In an industry that prizes nothing more highly than egotistical superstars, Peter Crosby stands in stark contrast. He’s a humble San Francisco Bay Area Creative Director who plies his craft in hopes of countering the evil done to Advertising’s good name by the Snuggle Bear and its unholy ilk. Crosby sat down with himself recently to discuss how he got from where he started to where he is now.
ME: You were born in upstate New York, yet I understand you attended the University of Dayton. That seems like an odd choice for a career in advertising.
CROSBY: Well, when you think of great ad colleges, you think of Pratt or RISD, but I wanted an education that wouldn’t waste my time with theoretical nonsense. I wanted one that would teach me real-world advertising skills that I’d use on a daily basis, such as drinking (U.D. got an honorable mention as a top party school by Playboy Magazine but not because of me).
ME: Despite your current occupation as a copywriter, I noticed that you majored in Commercial Design as opposed to Journalism, Literature or, say...Beat Poetry. Why?
CROSBY: I felt, at the time, that my New York public school education had more than prepared me to uphold the strict tenets of copywriting. Plus, I really liked kerning type.
ME: Hey, who doesn’t? It says here you started out as an Assistant Art Director at Hutchins/Y&R, Art Director at Winterkorn Lillis [both Rochester] and Sr. Art Director at Montgomery Zukerman Davis [Indianapolis]. Then you began writing copy as well at Paradigm Communications [Tampa], The Zimmerman Agency [Tallahassee], Turkel, Schwartz & Partners and McFarland & Drier [both Miami]. Frankly, I’ve never heard of any of these advertising agencies. Did you just make them up to pad your resume?
CROSBY: I wish. Look, I was young, mistakes were made.
ME: I’ll say. You spent almost five years in Florida and yet never worked at Crispin Porter + Bogusky. Why not?
CROSBY: Turns out they don’t respond well to either threats or desperate begging.
ME: But surely your wife worked there, couldn’t she have gotten you a job?
CROSBY: You’d think.
ME: Pity. You next worked at Odiorne Wilde Narraway & Partners in San Francisco, whose main account was Electronic Arts, the videogame behemoth.
CROSBY: Yes. I was there for eight years. I started as a Copywriter, got promoted to Senior Copywriter and then ACD.
ME: You did video game ads for eight years?
CROSBY: Yes. Pretty much just video games.
ME: Wow, that had to drive you borderline insane.
CROSBY: ...what’s your point?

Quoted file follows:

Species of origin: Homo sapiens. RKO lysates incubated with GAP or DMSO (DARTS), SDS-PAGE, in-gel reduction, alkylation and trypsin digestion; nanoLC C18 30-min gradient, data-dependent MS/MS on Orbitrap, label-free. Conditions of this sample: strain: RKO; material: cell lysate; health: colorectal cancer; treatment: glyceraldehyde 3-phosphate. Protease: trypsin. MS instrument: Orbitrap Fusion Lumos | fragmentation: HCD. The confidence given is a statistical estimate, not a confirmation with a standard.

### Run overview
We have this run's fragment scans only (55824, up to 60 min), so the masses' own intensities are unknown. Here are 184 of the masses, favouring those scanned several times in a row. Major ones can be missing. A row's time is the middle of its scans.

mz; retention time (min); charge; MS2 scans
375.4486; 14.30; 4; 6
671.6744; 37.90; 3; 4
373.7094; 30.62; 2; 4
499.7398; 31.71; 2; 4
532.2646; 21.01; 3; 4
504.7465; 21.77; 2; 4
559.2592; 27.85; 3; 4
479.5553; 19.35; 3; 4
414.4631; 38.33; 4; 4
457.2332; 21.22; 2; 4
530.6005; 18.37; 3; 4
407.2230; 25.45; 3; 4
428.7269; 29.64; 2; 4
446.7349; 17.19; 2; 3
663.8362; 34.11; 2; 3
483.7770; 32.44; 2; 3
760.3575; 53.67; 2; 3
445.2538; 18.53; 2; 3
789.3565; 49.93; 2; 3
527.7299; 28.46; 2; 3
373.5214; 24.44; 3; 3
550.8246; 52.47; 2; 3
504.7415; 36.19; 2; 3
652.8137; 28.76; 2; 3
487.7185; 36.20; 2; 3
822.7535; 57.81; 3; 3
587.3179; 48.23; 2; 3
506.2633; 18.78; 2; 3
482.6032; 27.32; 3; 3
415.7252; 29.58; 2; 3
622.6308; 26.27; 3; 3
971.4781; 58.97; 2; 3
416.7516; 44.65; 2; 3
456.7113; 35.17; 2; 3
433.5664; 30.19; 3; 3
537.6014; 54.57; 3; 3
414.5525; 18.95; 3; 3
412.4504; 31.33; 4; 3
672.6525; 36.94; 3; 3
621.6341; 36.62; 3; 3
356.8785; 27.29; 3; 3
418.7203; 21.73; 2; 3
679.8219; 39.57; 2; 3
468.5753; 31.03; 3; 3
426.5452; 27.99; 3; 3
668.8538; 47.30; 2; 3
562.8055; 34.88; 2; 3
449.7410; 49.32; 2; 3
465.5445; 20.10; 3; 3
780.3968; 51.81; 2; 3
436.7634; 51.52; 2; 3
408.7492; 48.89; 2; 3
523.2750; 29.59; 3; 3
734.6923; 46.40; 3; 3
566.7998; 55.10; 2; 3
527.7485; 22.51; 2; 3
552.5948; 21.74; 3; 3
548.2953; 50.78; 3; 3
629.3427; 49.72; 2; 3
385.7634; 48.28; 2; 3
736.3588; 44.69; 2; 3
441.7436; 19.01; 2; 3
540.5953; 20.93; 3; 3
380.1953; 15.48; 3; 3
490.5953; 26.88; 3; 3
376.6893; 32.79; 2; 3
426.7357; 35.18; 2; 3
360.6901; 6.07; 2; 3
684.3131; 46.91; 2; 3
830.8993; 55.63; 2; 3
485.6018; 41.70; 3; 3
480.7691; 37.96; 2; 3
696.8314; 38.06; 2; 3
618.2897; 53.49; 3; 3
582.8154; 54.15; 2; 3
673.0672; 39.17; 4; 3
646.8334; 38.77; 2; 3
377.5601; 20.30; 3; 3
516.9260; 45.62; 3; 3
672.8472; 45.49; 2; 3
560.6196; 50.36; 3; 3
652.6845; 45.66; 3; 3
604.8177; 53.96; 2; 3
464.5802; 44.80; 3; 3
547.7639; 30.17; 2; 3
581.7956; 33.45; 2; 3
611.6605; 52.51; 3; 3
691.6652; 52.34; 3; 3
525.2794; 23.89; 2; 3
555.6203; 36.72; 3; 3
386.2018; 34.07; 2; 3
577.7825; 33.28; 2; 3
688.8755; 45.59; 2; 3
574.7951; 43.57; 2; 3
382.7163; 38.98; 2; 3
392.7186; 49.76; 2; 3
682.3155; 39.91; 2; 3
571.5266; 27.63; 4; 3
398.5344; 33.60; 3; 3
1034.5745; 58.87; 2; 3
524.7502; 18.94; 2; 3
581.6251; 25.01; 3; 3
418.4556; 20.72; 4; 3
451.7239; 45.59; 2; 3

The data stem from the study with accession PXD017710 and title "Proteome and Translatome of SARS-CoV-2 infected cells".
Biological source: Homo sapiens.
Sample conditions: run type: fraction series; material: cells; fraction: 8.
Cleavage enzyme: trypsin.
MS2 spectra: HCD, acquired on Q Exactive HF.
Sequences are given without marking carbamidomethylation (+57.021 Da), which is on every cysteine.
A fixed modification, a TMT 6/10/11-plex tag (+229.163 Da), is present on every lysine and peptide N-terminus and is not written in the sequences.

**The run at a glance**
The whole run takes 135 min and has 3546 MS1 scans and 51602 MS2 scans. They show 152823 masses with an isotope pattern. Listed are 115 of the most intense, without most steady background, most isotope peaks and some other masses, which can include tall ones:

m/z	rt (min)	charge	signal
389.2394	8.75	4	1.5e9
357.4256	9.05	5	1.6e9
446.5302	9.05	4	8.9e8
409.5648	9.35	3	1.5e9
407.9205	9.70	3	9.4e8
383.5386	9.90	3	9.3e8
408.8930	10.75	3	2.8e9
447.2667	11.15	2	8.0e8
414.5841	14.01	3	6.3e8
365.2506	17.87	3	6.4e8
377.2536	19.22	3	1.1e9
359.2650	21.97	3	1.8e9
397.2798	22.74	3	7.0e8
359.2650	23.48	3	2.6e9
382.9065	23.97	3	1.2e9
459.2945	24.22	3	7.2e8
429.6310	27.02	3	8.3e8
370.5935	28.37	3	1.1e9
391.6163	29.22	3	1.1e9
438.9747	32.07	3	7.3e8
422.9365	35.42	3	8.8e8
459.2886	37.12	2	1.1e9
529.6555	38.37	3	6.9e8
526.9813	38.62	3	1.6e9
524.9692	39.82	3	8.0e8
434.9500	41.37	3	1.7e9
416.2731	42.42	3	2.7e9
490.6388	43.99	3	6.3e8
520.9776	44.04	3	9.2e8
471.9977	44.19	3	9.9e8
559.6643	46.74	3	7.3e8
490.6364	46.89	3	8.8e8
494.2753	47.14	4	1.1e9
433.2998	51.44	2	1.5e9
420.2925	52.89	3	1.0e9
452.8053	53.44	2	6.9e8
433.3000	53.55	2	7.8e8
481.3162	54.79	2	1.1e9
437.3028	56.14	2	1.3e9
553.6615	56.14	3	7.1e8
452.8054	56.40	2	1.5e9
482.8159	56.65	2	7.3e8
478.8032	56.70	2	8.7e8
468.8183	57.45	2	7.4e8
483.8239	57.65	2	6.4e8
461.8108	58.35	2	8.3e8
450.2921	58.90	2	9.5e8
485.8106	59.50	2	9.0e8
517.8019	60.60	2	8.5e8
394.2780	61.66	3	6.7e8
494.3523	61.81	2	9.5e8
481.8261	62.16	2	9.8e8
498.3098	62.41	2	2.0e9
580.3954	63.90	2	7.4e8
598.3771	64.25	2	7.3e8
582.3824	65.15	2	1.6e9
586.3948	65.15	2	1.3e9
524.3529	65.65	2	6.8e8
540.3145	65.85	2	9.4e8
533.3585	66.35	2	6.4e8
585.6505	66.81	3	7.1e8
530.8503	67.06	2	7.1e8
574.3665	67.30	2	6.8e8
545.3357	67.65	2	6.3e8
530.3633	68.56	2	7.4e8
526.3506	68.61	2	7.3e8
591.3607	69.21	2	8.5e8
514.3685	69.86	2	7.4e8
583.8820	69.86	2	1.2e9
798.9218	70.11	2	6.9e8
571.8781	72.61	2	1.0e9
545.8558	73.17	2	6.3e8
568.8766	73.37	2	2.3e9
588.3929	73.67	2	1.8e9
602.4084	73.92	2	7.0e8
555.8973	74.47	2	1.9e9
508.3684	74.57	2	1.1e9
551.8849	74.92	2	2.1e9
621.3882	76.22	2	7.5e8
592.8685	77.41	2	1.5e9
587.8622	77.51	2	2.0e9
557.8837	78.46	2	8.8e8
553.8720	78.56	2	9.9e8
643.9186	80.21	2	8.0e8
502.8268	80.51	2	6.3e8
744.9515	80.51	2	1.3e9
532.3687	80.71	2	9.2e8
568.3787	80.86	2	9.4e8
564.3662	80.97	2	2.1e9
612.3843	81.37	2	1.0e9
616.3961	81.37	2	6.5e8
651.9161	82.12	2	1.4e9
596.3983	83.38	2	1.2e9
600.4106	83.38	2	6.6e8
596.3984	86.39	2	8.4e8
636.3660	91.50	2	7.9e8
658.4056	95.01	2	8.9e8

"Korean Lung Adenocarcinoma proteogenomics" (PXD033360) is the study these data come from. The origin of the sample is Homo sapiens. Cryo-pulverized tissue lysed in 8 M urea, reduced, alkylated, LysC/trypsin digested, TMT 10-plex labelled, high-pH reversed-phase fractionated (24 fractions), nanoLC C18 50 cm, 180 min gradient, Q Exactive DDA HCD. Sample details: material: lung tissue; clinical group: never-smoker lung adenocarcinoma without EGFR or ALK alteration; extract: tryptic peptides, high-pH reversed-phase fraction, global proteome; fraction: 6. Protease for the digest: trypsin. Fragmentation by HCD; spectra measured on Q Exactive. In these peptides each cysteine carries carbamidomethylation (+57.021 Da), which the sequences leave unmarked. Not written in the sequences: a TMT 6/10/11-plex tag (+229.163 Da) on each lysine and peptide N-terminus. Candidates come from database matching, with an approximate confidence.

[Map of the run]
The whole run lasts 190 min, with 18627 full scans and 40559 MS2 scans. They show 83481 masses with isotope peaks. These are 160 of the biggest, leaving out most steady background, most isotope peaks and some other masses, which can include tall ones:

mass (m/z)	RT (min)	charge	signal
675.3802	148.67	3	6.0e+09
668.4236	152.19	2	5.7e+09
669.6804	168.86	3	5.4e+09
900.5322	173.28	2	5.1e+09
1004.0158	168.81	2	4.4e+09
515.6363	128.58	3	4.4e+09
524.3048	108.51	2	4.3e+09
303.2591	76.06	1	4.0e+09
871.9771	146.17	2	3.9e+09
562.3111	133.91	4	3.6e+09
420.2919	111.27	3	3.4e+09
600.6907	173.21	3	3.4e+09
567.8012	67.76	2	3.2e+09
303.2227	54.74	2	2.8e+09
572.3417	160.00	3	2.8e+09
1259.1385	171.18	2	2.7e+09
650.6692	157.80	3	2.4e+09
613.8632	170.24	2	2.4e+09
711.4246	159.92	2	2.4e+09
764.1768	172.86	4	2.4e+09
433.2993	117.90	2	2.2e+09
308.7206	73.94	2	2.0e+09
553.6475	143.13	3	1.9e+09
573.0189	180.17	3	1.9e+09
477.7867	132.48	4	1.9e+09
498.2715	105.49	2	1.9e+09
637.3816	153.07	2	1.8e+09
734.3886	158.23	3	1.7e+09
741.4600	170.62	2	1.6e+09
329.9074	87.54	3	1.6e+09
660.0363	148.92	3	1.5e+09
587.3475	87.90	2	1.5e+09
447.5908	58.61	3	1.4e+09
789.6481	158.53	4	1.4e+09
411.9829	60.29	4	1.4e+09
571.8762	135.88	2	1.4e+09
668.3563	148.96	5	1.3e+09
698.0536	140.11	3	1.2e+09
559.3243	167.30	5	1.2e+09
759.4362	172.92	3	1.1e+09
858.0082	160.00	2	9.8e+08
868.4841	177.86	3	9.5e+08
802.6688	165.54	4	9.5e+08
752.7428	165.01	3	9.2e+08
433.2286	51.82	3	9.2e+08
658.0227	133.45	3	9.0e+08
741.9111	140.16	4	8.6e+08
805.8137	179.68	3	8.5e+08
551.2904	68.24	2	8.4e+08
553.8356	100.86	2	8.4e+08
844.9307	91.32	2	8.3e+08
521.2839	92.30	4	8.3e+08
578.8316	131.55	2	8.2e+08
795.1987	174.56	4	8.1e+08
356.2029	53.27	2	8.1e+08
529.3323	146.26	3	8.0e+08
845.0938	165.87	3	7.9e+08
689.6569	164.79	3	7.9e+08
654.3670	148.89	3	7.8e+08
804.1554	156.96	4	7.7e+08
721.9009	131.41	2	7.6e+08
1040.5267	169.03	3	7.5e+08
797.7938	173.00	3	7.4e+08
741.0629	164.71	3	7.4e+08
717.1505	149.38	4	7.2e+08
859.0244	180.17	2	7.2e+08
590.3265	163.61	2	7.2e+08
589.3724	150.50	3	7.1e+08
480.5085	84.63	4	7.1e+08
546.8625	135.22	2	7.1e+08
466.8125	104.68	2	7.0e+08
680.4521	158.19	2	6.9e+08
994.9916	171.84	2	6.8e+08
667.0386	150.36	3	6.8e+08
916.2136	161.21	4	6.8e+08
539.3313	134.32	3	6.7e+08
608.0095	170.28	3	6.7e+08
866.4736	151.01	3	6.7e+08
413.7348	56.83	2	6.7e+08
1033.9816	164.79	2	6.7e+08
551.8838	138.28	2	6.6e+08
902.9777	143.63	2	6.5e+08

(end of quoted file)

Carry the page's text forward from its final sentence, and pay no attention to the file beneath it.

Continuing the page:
ME: Oh, nothing. Never mind.
CROSBY: No, no, what are you implying?
ME: Well, you are interviewing yourself...
ME: Uh, okay then...What made you decide to move to See: of San Francisco?
CROSBY: I needed a change. But not a big one. I wanted to keep the same address, phone number, coworkers and clients. And See: was willing to make that happen.
CROSBY: I'll say. I didn't even have to change desks.
ME: So after See:, you freelanced at OgilvyOne for a year on the Yahoo! account doing interactive banner ads and micro-sites.
CROSBY: Yes, I'd always admired David Ogilvy for taking the idea of a man's home being his castle so literally. For most people, that saying is just a metaphor.
ME: Would you like to be that filthy rich someday?
CROSBY: No, because I'm in advertising for the love of it. Commercializing the occupation would just cheapen it, you know?
ME: No, no...I don't. Then you became Senior Copywriter at FCB/SF, is that correct?
CROSBY: Yes, it's called DraftFCB now.
ME: Oh, right. FCB got acquired by Draft, the direct mail agency. Was that a big change?
CROSBY: Yes...totally new business cards.
ME: Ouch. Did you need counseling afterwards?
CROSBY: No, I was one of the lucky ones...
ME: Tragic. Then you were CD at Buder Engel, how'd that work out?
CROSBY: Let's just say, nothing good ever lasts...
ME: Touché. And so, now you're freelancing again.
CROSBY: Now, I'm freelancing again.
ME: Well, then let’s talk a little about your work—several of your ads contain virtually no copy at all. Could you explain that so I don’t assume that you’re just incredibly lazy?
CROSBY: Having been both an Art Director and a Copywriter, I approach ads visually as well as verbally. Though these days, visual solutions are often better because people don’t generally read more than a few lines of any text.
ME: Are you saying that nobody’s going to read this entire interview?
CROSBY: Frankly, I’d be surprised.
ME: Really? Well...might as well wrap it up then. Is that the exit?
CROSBY: Wait, don’t you wanna hear about my website?
ME: Not particularly.
CROSBY: I made it myself...
ME: Fascinating. Thanks for your time.
San Francisco Bay Area